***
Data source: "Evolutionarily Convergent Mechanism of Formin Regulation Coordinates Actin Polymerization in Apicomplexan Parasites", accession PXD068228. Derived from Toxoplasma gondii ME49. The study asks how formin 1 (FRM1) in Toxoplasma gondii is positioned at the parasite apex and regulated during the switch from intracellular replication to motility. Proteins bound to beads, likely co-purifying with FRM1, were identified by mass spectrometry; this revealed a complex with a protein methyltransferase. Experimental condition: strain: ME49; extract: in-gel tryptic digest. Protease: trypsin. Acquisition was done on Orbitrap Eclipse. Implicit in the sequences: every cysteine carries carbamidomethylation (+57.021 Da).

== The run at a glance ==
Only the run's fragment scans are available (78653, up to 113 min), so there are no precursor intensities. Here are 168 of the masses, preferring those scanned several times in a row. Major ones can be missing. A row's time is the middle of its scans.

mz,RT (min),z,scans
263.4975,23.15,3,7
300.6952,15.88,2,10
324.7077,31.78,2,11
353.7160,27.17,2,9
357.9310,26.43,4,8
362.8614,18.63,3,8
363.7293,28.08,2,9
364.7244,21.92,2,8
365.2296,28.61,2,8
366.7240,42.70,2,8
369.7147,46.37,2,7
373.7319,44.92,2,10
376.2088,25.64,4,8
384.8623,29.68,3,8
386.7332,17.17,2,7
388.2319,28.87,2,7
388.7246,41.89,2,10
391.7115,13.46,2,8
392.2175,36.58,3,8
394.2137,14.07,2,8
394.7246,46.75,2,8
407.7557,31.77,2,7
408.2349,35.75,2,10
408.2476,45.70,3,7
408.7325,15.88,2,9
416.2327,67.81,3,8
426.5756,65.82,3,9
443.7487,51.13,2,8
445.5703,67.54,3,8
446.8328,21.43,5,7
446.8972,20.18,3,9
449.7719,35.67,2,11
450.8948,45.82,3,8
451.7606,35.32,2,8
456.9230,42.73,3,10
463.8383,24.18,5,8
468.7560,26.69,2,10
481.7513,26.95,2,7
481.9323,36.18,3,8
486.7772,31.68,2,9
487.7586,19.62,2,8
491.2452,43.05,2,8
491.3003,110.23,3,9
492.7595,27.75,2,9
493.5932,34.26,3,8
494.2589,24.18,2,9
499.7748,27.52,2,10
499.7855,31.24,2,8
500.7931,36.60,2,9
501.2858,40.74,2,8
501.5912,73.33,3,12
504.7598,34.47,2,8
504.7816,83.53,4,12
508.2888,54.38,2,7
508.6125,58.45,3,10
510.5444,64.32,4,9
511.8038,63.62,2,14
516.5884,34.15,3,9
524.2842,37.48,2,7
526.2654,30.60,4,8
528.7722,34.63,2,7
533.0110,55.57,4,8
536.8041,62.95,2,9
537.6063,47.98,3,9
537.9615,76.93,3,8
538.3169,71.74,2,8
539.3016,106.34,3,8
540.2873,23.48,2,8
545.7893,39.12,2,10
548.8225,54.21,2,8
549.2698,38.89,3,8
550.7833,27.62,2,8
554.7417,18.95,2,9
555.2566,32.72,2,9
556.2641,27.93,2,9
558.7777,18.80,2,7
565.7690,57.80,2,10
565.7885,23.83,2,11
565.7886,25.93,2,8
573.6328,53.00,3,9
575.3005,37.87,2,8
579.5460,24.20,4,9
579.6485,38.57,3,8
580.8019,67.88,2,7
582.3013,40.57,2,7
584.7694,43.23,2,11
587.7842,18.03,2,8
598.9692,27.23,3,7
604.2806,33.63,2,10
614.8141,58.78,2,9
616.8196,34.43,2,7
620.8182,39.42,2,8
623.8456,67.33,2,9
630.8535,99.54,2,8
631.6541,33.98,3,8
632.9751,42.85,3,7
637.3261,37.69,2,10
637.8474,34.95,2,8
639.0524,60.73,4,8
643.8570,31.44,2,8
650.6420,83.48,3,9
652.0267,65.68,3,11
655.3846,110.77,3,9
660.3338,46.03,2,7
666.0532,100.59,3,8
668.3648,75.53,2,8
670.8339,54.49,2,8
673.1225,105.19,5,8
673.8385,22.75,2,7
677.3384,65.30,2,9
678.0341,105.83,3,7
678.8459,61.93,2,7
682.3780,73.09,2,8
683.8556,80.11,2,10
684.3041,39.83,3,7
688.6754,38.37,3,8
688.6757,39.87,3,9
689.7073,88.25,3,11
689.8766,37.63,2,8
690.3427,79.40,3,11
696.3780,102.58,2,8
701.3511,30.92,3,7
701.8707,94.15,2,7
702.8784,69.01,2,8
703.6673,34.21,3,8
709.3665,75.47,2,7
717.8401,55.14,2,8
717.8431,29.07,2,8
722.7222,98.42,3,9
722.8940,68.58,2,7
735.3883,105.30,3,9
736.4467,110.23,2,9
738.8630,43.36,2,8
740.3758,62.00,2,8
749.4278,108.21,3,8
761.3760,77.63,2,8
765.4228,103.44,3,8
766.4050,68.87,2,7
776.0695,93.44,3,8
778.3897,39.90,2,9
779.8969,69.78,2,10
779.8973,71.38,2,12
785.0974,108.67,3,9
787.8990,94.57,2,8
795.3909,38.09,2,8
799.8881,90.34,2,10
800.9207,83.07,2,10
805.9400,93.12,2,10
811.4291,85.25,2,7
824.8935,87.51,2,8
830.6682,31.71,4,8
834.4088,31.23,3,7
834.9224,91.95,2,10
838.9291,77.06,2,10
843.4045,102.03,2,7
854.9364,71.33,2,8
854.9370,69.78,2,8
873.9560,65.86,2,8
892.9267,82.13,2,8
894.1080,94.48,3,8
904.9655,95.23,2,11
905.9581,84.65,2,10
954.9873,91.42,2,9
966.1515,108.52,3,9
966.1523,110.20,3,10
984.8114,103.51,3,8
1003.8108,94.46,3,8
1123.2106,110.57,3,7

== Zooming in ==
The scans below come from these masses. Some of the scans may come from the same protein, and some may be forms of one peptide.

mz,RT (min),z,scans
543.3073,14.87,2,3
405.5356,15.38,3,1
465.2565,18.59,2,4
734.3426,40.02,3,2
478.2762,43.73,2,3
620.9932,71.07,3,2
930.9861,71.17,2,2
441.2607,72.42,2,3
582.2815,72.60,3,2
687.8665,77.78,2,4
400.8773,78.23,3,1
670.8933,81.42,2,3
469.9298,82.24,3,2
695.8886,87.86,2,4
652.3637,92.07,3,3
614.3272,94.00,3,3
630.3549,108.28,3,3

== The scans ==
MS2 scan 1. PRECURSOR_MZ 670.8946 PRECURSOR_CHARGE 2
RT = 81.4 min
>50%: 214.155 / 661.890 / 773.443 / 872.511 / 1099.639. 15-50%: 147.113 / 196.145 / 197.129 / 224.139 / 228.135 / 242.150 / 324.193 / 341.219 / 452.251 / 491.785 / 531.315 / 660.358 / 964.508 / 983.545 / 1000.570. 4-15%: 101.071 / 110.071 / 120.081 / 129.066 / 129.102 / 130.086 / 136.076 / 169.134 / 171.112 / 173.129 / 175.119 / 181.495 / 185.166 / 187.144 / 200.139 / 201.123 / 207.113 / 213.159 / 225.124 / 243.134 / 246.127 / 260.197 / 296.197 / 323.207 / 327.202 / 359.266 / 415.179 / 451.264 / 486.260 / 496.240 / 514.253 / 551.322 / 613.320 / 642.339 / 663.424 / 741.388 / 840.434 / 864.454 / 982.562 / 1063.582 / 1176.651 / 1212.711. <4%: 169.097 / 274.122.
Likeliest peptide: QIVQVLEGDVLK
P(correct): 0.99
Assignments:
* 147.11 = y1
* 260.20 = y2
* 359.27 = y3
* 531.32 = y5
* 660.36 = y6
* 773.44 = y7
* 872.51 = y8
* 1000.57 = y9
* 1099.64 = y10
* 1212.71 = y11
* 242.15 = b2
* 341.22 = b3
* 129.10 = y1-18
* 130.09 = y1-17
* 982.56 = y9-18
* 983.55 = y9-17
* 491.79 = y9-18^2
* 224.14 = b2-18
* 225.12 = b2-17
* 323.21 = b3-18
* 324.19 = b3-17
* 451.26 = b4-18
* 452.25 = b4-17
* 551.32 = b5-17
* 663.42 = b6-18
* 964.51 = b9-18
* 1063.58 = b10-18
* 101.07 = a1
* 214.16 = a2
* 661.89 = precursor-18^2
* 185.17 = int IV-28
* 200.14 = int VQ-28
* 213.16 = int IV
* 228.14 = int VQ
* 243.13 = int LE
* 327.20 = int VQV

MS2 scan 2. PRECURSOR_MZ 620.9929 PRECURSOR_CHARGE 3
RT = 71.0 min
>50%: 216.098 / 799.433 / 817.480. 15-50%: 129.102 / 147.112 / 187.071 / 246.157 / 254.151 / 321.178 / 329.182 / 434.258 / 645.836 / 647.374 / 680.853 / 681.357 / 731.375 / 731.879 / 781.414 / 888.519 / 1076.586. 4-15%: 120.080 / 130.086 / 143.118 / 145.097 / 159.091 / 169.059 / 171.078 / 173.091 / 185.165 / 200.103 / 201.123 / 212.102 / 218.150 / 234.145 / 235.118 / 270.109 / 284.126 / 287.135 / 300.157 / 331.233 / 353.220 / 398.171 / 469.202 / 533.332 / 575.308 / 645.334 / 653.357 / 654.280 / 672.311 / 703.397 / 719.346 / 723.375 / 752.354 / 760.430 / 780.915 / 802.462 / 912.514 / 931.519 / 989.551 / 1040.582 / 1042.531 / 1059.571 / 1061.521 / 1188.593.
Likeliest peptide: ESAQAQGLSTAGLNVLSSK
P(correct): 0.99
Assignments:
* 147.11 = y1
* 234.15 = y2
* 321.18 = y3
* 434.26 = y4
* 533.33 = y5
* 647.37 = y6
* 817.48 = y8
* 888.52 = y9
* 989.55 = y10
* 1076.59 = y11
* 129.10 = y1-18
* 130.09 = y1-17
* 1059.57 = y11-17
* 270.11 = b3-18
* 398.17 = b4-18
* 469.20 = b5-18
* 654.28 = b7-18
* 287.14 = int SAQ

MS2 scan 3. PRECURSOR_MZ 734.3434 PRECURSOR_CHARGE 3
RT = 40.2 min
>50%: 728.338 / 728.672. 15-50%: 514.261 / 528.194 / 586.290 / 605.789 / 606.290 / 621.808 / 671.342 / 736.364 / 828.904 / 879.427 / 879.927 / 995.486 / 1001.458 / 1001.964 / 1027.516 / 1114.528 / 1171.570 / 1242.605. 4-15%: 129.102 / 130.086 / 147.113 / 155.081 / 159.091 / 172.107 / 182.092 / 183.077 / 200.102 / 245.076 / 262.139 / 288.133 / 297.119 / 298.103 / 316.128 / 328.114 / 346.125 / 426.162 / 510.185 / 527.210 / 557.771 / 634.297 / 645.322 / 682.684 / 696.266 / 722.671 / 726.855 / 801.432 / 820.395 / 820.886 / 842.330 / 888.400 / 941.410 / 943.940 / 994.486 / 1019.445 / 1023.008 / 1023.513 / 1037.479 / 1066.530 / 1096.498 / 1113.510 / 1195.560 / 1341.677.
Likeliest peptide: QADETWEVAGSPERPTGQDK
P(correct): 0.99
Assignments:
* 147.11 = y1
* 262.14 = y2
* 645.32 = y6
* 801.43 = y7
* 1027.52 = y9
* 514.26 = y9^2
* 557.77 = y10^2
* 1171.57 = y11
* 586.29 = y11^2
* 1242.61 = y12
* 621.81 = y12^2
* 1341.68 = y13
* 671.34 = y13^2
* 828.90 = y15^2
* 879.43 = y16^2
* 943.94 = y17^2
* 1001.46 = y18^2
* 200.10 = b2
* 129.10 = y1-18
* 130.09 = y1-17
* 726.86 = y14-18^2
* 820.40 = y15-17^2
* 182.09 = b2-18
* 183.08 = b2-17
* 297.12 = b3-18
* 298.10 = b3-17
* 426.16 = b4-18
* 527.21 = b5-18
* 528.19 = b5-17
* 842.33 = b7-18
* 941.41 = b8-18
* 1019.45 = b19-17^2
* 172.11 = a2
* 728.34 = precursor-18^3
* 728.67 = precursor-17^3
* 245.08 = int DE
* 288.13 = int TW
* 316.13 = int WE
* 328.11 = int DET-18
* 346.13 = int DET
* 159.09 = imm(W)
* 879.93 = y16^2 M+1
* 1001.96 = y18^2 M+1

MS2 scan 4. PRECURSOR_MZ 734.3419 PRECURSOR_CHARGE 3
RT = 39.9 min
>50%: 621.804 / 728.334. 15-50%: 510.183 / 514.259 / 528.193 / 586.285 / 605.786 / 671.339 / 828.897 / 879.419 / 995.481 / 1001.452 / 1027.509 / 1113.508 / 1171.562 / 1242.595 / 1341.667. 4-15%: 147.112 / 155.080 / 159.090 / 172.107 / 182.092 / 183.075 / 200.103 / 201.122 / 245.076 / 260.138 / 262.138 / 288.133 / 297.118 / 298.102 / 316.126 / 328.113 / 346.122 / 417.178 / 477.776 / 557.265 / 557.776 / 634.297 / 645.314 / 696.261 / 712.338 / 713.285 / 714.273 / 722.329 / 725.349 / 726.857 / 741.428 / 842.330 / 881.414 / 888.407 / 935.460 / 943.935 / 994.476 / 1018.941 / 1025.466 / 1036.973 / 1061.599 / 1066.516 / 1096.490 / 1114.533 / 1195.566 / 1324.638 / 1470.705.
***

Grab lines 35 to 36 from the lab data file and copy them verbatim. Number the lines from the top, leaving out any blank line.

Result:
446.8972,20.18,3,9
449.7719,35.67,2,11